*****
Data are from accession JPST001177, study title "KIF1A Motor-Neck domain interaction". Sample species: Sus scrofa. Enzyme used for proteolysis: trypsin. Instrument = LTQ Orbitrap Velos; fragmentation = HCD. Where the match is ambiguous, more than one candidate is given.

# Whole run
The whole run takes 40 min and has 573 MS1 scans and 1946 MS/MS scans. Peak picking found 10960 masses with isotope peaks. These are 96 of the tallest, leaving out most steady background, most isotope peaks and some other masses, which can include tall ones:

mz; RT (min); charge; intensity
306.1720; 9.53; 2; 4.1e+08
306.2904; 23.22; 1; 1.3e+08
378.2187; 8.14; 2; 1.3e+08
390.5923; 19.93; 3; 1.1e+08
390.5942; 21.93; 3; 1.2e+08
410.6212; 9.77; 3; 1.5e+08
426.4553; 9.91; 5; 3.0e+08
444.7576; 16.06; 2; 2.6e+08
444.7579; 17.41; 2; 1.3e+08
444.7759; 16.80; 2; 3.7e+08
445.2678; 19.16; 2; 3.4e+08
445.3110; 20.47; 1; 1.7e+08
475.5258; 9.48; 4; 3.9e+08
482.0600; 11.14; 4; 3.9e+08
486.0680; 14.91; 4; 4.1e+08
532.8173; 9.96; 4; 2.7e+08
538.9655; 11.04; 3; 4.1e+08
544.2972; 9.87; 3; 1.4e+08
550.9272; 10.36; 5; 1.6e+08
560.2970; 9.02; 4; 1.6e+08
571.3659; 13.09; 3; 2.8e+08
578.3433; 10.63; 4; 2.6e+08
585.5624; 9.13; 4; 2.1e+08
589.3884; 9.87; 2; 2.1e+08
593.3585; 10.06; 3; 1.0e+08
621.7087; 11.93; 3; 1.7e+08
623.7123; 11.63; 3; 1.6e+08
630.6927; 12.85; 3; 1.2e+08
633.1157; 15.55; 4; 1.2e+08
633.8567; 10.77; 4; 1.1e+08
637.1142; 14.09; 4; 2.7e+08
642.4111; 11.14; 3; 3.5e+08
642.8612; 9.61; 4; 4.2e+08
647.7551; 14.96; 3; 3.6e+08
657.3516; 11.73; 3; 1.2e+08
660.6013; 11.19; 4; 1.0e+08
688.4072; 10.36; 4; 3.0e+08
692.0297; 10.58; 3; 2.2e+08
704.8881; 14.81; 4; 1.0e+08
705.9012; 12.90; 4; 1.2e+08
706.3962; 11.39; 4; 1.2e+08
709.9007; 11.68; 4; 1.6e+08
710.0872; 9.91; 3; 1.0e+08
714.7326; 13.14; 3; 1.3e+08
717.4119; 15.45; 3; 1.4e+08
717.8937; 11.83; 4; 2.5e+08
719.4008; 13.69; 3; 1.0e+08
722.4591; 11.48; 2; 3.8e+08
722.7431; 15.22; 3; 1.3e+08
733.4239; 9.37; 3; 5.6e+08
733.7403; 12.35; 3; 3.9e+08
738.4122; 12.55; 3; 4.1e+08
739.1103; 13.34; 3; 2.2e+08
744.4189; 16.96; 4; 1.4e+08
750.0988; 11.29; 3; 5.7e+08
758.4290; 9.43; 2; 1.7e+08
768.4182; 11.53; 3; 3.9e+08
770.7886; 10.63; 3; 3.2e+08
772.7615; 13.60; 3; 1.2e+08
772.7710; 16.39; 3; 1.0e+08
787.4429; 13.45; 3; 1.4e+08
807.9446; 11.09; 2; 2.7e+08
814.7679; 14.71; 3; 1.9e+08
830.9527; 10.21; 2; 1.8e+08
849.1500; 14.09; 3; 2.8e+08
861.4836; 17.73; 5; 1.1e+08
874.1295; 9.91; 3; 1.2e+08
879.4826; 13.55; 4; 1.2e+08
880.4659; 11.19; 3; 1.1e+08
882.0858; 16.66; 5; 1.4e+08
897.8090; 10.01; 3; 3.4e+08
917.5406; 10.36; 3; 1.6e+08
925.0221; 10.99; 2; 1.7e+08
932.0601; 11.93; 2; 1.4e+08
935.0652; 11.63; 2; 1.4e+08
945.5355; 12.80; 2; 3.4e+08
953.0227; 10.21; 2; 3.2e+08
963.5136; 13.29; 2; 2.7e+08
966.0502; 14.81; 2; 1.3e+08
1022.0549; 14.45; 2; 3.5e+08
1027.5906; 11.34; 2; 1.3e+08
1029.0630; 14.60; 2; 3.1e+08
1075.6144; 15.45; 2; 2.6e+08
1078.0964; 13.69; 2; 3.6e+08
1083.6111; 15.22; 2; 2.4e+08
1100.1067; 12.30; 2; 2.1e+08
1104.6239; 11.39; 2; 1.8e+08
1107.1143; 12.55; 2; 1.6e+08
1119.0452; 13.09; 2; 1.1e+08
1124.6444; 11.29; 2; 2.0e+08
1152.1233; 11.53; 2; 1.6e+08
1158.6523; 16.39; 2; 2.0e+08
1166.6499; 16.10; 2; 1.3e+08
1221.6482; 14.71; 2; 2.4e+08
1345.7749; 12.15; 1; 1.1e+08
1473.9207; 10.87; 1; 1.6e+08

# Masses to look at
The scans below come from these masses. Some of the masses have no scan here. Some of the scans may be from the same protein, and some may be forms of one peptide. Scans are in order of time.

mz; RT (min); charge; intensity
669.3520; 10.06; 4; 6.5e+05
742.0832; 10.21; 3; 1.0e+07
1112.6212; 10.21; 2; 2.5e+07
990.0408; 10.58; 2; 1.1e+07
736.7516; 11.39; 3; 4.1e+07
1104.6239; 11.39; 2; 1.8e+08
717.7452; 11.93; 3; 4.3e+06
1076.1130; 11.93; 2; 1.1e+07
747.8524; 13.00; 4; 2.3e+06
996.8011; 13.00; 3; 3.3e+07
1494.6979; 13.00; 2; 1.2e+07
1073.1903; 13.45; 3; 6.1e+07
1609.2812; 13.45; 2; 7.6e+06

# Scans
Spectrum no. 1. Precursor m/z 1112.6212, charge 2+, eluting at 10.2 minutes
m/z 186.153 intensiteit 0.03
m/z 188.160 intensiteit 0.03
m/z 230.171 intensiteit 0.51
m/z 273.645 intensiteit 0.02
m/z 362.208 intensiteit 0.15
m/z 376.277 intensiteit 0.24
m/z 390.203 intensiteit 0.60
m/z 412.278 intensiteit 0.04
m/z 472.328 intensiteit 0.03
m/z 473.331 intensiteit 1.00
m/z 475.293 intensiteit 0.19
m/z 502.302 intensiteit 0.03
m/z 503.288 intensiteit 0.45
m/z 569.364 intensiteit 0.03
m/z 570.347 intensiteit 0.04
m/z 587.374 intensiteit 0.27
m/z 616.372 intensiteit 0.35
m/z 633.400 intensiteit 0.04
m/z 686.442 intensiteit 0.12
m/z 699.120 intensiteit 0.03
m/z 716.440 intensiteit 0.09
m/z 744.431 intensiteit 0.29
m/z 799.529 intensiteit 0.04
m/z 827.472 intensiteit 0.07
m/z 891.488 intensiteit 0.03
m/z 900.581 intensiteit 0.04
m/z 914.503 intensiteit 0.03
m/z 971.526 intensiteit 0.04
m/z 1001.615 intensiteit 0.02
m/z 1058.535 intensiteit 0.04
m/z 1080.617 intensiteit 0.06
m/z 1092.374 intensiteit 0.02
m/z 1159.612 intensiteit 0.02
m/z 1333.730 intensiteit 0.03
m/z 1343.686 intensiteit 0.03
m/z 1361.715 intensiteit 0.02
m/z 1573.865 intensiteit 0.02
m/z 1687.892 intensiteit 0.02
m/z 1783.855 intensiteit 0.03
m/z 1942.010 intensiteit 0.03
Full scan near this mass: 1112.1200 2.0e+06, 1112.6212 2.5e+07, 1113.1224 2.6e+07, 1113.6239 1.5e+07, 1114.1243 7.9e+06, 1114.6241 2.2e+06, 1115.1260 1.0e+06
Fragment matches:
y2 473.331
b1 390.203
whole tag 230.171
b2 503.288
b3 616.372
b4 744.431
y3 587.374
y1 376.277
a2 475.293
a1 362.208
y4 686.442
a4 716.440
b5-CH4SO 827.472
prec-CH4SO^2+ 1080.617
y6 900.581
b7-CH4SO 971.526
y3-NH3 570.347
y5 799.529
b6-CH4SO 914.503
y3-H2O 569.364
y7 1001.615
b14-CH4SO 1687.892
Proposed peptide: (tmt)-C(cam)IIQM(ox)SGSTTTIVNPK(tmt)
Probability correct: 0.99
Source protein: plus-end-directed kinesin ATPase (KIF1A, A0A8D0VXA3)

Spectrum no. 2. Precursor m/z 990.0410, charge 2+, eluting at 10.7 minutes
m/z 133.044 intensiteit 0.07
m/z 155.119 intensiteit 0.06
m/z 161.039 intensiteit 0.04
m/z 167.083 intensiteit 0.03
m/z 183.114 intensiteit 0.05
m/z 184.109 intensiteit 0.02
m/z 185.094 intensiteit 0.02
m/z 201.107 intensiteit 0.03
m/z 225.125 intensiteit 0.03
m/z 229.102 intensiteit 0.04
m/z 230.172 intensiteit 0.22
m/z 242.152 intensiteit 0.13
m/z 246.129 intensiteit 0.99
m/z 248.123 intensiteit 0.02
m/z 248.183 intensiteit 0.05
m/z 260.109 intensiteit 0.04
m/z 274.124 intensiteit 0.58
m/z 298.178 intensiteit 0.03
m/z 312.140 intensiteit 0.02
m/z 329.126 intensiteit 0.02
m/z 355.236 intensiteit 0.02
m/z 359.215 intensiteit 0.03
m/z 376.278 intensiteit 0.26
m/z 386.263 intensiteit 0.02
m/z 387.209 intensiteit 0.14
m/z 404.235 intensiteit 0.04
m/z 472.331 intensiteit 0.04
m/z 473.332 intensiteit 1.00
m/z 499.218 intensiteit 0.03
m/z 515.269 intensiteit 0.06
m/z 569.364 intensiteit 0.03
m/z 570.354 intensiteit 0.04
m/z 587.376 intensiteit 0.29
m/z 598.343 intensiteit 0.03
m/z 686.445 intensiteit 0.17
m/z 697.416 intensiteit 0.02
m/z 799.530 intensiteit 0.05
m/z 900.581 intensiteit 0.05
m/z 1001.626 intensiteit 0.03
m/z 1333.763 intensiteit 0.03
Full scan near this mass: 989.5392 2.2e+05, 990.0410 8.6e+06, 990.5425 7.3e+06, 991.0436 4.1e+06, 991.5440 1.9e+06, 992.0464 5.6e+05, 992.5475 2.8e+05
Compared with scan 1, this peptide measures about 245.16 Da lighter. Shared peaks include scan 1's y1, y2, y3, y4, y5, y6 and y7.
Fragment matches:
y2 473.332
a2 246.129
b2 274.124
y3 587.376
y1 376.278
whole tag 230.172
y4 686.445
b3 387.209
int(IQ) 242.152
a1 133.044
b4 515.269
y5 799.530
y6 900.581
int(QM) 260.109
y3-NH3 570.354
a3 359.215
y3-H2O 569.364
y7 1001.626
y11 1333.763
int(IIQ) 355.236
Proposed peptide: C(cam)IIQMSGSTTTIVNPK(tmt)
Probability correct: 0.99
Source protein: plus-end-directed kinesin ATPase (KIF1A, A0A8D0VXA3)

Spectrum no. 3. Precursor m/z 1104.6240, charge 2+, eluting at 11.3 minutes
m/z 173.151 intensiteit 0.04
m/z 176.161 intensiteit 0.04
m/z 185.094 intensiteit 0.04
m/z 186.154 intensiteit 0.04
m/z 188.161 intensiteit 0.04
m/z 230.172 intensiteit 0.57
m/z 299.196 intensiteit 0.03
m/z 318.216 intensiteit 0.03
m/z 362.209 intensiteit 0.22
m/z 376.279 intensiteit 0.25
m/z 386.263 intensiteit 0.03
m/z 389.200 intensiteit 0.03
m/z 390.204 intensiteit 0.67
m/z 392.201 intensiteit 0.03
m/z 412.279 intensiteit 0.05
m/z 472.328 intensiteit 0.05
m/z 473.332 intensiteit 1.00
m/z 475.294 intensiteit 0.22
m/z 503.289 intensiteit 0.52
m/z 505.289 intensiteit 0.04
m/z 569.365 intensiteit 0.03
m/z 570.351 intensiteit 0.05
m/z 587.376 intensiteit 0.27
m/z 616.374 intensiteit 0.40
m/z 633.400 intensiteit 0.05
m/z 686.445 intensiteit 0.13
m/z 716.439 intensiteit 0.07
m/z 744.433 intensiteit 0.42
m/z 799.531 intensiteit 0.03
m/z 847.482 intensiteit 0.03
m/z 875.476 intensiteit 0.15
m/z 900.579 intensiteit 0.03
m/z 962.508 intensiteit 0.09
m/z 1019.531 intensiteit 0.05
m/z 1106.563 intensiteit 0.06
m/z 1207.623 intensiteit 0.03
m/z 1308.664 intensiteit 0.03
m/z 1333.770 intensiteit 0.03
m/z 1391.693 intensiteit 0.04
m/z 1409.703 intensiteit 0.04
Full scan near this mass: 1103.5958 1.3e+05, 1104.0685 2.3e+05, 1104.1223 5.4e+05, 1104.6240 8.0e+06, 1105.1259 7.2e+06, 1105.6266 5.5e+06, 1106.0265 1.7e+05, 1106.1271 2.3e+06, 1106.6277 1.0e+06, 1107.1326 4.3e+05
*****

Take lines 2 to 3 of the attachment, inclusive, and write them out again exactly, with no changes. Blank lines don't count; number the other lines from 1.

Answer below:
# Whole run
The whole run takes 40 min and has 573 MS1 scans and 1946 MS/MS scans. Peak picking found 10960 masses with isotope peaks. These are 96 of the tallest, leaving out most steady background, most isotope peaks and some other masses, which can include tall ones: